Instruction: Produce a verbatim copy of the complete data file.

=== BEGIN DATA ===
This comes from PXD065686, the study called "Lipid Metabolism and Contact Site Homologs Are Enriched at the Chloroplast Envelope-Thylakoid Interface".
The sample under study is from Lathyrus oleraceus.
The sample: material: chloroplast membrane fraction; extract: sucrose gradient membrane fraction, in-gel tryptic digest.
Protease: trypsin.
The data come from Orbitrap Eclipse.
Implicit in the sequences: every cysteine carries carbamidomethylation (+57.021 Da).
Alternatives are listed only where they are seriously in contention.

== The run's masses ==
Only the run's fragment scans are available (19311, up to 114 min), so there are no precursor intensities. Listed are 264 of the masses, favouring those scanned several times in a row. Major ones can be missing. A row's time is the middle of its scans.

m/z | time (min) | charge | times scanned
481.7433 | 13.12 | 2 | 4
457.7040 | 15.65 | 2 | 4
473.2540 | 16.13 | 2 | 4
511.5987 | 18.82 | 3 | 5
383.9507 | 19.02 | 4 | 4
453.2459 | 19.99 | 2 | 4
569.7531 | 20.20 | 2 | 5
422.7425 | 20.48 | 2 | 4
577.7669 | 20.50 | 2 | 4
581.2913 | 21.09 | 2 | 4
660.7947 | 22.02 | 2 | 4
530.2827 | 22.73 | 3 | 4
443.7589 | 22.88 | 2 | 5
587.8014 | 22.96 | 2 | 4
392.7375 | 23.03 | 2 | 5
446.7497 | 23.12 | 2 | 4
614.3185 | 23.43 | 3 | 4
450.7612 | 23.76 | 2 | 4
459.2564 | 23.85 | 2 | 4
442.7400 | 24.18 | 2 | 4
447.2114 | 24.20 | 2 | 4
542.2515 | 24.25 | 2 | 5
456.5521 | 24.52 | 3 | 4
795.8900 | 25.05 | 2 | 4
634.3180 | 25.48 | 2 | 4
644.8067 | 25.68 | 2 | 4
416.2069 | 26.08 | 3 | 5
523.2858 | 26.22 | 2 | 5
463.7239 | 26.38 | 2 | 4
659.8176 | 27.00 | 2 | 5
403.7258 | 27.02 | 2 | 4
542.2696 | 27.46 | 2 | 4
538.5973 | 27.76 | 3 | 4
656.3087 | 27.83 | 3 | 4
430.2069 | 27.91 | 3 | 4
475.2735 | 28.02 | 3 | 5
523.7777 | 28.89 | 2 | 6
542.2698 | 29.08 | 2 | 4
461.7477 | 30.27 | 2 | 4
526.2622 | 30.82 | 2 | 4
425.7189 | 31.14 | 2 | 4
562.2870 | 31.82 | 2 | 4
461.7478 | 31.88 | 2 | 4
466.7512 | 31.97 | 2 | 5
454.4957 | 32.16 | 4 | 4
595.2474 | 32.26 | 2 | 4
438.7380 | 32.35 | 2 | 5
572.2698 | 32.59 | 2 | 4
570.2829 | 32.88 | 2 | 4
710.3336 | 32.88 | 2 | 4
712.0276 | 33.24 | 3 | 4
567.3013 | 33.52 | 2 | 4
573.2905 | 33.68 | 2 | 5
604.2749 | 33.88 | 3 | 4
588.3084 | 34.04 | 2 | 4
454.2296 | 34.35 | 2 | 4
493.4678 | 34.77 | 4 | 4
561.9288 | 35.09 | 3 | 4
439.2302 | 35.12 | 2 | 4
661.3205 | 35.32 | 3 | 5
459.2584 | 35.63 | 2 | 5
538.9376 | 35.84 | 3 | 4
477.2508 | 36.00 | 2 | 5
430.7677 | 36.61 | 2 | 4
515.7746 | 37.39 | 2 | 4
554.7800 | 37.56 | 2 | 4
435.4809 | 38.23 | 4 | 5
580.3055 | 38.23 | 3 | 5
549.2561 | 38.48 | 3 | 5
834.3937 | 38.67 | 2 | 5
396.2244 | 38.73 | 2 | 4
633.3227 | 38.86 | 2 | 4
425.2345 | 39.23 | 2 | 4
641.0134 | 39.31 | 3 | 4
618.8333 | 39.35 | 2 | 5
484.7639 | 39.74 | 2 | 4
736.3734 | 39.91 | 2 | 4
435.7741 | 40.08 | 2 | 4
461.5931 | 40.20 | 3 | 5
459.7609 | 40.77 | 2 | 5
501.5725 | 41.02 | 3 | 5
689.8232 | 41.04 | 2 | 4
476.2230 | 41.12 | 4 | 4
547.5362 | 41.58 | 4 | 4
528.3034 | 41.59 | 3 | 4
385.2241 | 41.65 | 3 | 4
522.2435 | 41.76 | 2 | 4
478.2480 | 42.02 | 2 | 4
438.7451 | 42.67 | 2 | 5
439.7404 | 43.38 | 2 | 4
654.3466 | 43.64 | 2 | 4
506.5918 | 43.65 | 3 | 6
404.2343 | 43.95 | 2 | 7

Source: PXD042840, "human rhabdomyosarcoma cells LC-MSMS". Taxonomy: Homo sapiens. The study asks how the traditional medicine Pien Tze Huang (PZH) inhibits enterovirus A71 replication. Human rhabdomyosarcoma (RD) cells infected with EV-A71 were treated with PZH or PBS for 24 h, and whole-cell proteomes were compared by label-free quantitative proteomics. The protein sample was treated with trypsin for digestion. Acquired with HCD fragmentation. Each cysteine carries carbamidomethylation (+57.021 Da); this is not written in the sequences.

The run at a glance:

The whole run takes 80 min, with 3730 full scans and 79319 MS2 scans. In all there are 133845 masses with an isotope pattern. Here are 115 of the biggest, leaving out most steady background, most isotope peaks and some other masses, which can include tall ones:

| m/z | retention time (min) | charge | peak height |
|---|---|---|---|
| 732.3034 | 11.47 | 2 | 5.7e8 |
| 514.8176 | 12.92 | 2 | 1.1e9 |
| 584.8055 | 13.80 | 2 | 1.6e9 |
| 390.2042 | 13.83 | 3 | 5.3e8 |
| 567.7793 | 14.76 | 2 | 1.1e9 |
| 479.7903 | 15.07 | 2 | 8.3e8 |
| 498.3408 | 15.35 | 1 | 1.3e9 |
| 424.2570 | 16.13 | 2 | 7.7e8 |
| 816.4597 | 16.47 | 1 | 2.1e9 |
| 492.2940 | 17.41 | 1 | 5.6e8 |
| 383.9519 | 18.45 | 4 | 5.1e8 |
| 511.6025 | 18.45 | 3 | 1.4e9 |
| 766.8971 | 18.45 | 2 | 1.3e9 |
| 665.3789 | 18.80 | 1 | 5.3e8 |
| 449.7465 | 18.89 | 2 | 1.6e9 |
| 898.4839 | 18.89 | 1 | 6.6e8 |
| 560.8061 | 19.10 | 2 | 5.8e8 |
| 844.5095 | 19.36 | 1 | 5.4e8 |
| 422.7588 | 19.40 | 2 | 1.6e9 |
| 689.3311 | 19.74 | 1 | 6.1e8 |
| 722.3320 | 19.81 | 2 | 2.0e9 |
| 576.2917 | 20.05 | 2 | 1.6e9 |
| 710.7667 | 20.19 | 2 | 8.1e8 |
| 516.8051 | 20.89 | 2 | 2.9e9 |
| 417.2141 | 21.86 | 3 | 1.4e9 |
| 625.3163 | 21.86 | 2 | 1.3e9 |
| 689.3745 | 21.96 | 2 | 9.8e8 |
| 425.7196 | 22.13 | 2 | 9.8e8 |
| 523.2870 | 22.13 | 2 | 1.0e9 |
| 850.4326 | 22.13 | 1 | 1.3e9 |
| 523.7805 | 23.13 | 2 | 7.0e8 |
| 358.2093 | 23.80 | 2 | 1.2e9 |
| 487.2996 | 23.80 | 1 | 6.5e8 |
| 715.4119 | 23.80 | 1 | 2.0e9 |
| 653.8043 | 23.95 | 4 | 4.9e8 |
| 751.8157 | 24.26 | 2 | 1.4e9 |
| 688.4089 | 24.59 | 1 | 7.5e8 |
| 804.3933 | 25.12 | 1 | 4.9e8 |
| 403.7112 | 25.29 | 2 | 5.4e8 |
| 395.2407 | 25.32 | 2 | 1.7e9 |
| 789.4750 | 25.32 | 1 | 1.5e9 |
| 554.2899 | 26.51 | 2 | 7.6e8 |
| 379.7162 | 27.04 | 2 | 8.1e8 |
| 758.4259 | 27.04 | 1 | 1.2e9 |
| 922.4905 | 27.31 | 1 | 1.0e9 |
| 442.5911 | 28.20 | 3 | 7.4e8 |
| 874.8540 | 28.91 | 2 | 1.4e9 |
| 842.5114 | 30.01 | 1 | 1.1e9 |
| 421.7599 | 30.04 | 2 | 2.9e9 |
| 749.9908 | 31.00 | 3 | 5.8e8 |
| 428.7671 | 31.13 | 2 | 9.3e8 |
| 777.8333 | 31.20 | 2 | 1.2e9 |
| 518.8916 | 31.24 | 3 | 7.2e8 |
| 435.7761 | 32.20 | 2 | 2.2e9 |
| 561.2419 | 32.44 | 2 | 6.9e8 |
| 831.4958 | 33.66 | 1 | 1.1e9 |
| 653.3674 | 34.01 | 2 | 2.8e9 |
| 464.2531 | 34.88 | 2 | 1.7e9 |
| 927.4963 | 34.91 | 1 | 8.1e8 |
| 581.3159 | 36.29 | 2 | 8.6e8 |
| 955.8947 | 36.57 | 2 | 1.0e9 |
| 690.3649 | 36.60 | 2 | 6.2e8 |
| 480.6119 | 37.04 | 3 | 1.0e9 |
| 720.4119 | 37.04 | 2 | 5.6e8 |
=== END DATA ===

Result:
This comes from PXD065686, the study called "Lipid Metabolism and Contact Site Homologs Are Enriched at the Chloroplast Envelope-Thylakoid Interface".
The sample under study is from Lathyrus oleraceus.
The sample: material: chloroplast membrane fraction; extract: sucrose gradient membrane fraction, in-gel tryptic digest.
Protease: trypsin.
The data come from Orbitrap Eclipse.
Implicit in the sequences: every cysteine carries carbamidomethylation (+57.021 Da).
Alternatives are listed only where they are seriously in contention.

== The run's masses ==
Only the run's fragment scans are available (19311, up to 114 min), so there are no precursor intensities. Listed are 264 of the masses, favouring those scanned several times in a row. Major ones can be missing. A row's time is the middle of its scans.

m/z | time (min) | charge | times scanned
481.7433 | 13.12 | 2 | 4
457.7040 | 15.65 | 2 | 4
473.2540 | 16.13 | 2 | 4
511.5987 | 18.82 | 3 | 5
383.9507 | 19.02 | 4 | 4
453.2459 | 19.99 | 2 | 4
569.7531 | 20.20 | 2 | 5
422.7425 | 20.48 | 2 | 4
577.7669 | 20.50 | 2 | 4
581.2913 | 21.09 | 2 | 4
660.7947 | 22.02 | 2 | 4
530.2827 | 22.73 | 3 | 4
443.7589 | 22.88 | 2 | 5
587.8014 | 22.96 | 2 | 4
392.7375 | 23.03 | 2 | 5
446.7497 | 23.12 | 2 | 4
614.3185 | 23.43 | 3 | 4
450.7612 | 23.76 | 2 | 4
459.2564 | 23.85 | 2 | 4
442.7400 | 24.18 | 2 | 4
447.2114 | 24.20 | 2 | 4
542.2515 | 24.25 | 2 | 5
456.5521 | 24.52 | 3 | 4
795.8900 | 25.05 | 2 | 4
634.3180 | 25.48 | 2 | 4
644.8067 | 25.68 | 2 | 4
416.2069 | 26.08 | 3 | 5
523.2858 | 26.22 | 2 | 5
463.7239 | 26.38 | 2 | 4
659.8176 | 27.00 | 2 | 5
403.7258 | 27.02 | 2 | 4
542.2696 | 27.46 | 2 | 4
538.5973 | 27.76 | 3 | 4
656.3087 | 27.83 | 3 | 4
430.2069 | 27.91 | 3 | 4
475.2735 | 28.02 | 3 | 5
523.7777 | 28.89 | 2 | 6
542.2698 | 29.08 | 2 | 4
461.7477 | 30.27 | 2 | 4
526.2622 | 30.82 | 2 | 4
425.7189 | 31.14 | 2 | 4
562.2870 | 31.82 | 2 | 4
461.7478 | 31.88 | 2 | 4
466.7512 | 31.97 | 2 | 5
454.4957 | 32.16 | 4 | 4
595.2474 | 32.26 | 2 | 4
438.7380 | 32.35 | 2 | 5
572.2698 | 32.59 | 2 | 4
570.2829 | 32.88 | 2 | 4
710.3336 | 32.88 | 2 | 4
712.0276 | 33.24 | 3 | 4
567.3013 | 33.52 | 2 | 4
573.2905 | 33.68 | 2 | 5
604.2749 | 33.88 | 3 | 4
588.3084 | 34.04 | 2 | 4
454.2296 | 34.35 | 2 | 4
493.4678 | 34.77 | 4 | 4
561.9288 | 35.09 | 3 | 4
439.2302 | 35.12 | 2 | 4
661.3205 | 35.32 | 3 | 5
459.2584 | 35.63 | 2 | 5
538.9376 | 35.84 | 3 | 4
477.2508 | 36.00 | 2 | 5
430.7677 | 36.61 | 2 | 4
515.7746 | 37.39 | 2 | 4
554.7800 | 37.56 | 2 | 4
435.4809 | 38.23 | 4 | 5
580.3055 | 38.23 | 3 | 5
549.2561 | 38.48 | 3 | 5
834.3937 | 38.67 | 2 | 5
396.2244 | 38.73 | 2 | 4
633.3227 | 38.86 | 2 | 4
425.2345 | 39.23 | 2 | 4
641.0134 | 39.31 | 3 | 4
618.8333 | 39.35 | 2 | 5
484.7639 | 39.74 | 2 | 4
736.3734 | 39.91 | 2 | 4
435.7741 | 40.08 | 2 | 4
461.5931 | 40.20 | 3 | 5
459.7609 | 40.77 | 2 | 5
501.5725 | 41.02 | 3 | 5
689.8232 | 41.04 | 2 | 4
476.2230 | 41.12 | 4 | 4
547.5362 | 41.58 | 4 | 4
528.3034 | 41.59 | 3 | 4
385.2241 | 41.65 | 3 | 4
522.2435 | 41.76 | 2 | 4
478.2480 | 42.02 | 2 | 4
438.7451 | 42.67 | 2 | 5
439.7404 | 43.38 | 2 | 4
654.3466 | 43.64 | 2 | 4
506.5918 | 43.65 | 3 | 6
404.2343 | 43.95 | 2 | 7

Source: PXD042840, "human rhabdomyosarcoma cells LC-MSMS". Taxonomy: Homo sapiens. The study asks how the traditional medicine Pien Tze Huang (PZH) inhibits enterovirus A71 replication. Human rhabdomyosarcoma (RD) cells infected with EV-A71 were treated with PZH or PBS for 24 h, and whole-cell proteomes were compared by label-free quantitative proteomics. The protein sample was treated with trypsin for digestion. Acquired with HCD fragmentation. Each cysteine carries carbamidomethylation (+57.021 Da); this is not written in the sequences.

The run at a glance:

The whole run takes 80 min, with 3730 full scans and 79319 MS2 scans. In all there are 133845 masses with an isotope pattern. Here are 115 of the biggest, leaving out most steady background, most isotope peaks and some other masses, which can include tall ones:

| m/z | retention time (min) | charge | peak height |
|---|---|---|---|
| 732.3034 | 11.47 | 2 | 5.7e8 |
| 514.8176 | 12.92 | 2 | 1.1e9 |
| 584.8055 | 13.80 | 2 | 1.6e9 |
| 390.2042 | 13.83 | 3 | 5.3e8 |
| 567.7793 | 14.76 | 2 | 1.1e9 |
| 479.7903 | 15.07 | 2 | 8.3e8 |
| 498.3408 | 15.35 | 1 | 1.3e9 |
| 424.2570 | 16.13 | 2 | 7.7e8 |
| 816.4597 | 16.47 | 1 | 2.1e9 |
| 492.2940 | 17.41 | 1 | 5.6e8 |
| 383.9519 | 18.45 | 4 | 5.1e8 |
| 511.6025 | 18.45 | 3 | 1.4e9 |
| 766.8971 | 18.45 | 2 | 1.3e9 |
| 665.3789 | 18.80 | 1 | 5.3e8 |
| 449.7465 | 18.89 | 2 | 1.6e9 |
| 898.4839 | 18.89 | 1 | 6.6e8 |
| 560.8061 | 19.10 | 2 | 5.8e8 |
| 844.5095 | 19.36 | 1 | 5.4e8 |
| 422.7588 | 19.40 | 2 | 1.6e9 |
| 689.3311 | 19.74 | 1 | 6.1e8 |
| 722.3320 | 19.81 | 2 | 2.0e9 |
| 576.2917 | 20.05 | 2 | 1.6e9 |
| 710.7667 | 20.19 | 2 | 8.1e8 |
| 516.8051 | 20.89 | 2 | 2.9e9 |
| 417.2141 | 21.86 | 3 | 1.4e9 |
| 625.3163 | 21.86 | 2 | 1.3e9 |
| 689.3745 | 21.96 | 2 | 9.8e8 |
| 425.7196 | 22.13 | 2 | 9.8e8 |
| 523.2870 | 22.13 | 2 | 1.0e9 |
| 850.4326 | 22.13 | 1 | 1.3e9 |
| 523.7805 | 23.13 | 2 | 7.0e8 |
| 358.2093 | 23.80 | 2 | 1.2e9 |
| 487.2996 | 23.80 | 1 | 6.5e8 |
| 715.4119 | 23.80 | 1 | 2.0e9 |
| 653.8043 | 23.95 | 4 | 4.9e8 |
| 751.8157 | 24.26 | 2 | 1.4e9 |
| 688.4089 | 24.59 | 1 | 7.5e8 |
| 804.3933 | 25.12 | 1 | 4.9e8 |
| 403.7112 | 25.29 | 2 | 5.4e8 |
| 395.2407 | 25.32 | 2 | 1.7e9 |
| 789.4750 | 25.32 | 1 | 1.5e9 |
| 554.2899 | 26.51 | 2 | 7.6e8 |
| 379.7162 | 27.04 | 2 | 8.1e8 |
| 758.4259 | 27.04 | 1 | 1.2e9 |
| 922.4905 | 27.31 | 1 | 1.0e9 |
| 442.5911 | 28.20 | 3 | 7.4e8 |
| 874.8540 | 28.91 | 2 | 1.4e9 |
| 842.5114 | 30.01 | 1 | 1.1e9 |
| 421.7599 | 30.04 | 2 | 2.9e9 |
| 749.9908 | 31.00 | 3 | 5.8e8 |
| 428.7671 | 31.13 | 2 | 9.3e8 |
| 777.8333 | 31.20 | 2 | 1.2e9 |
| 518.8916 | 31.24 | 3 | 7.2e8 |
| 435.7761 | 32.20 | 2 | 2.2e9 |
| 561.2419 | 32.44 | 2 | 6.9e8 |
| 831.4958 | 33.66 | 1 | 1.1e9 |
| 653.3674 | 34.01 | 2 | 2.8e9 |
| 464.2531 | 34.88 | 2 | 1.7e9 |
| 927.4963 | 34.91 | 1 | 8.1e8 |
| 581.3159 | 36.29 | 2 | 8.6e8 |
| 955.8947 | 36.57 | 2 | 1.0e9 |
| 690.3649 | 36.60 | 2 | 6.2e8 |
| 480.6119 | 37.04 | 3 | 1.0e9 |
| 720.4119 | 37.04 | 2 | 5.6e8 |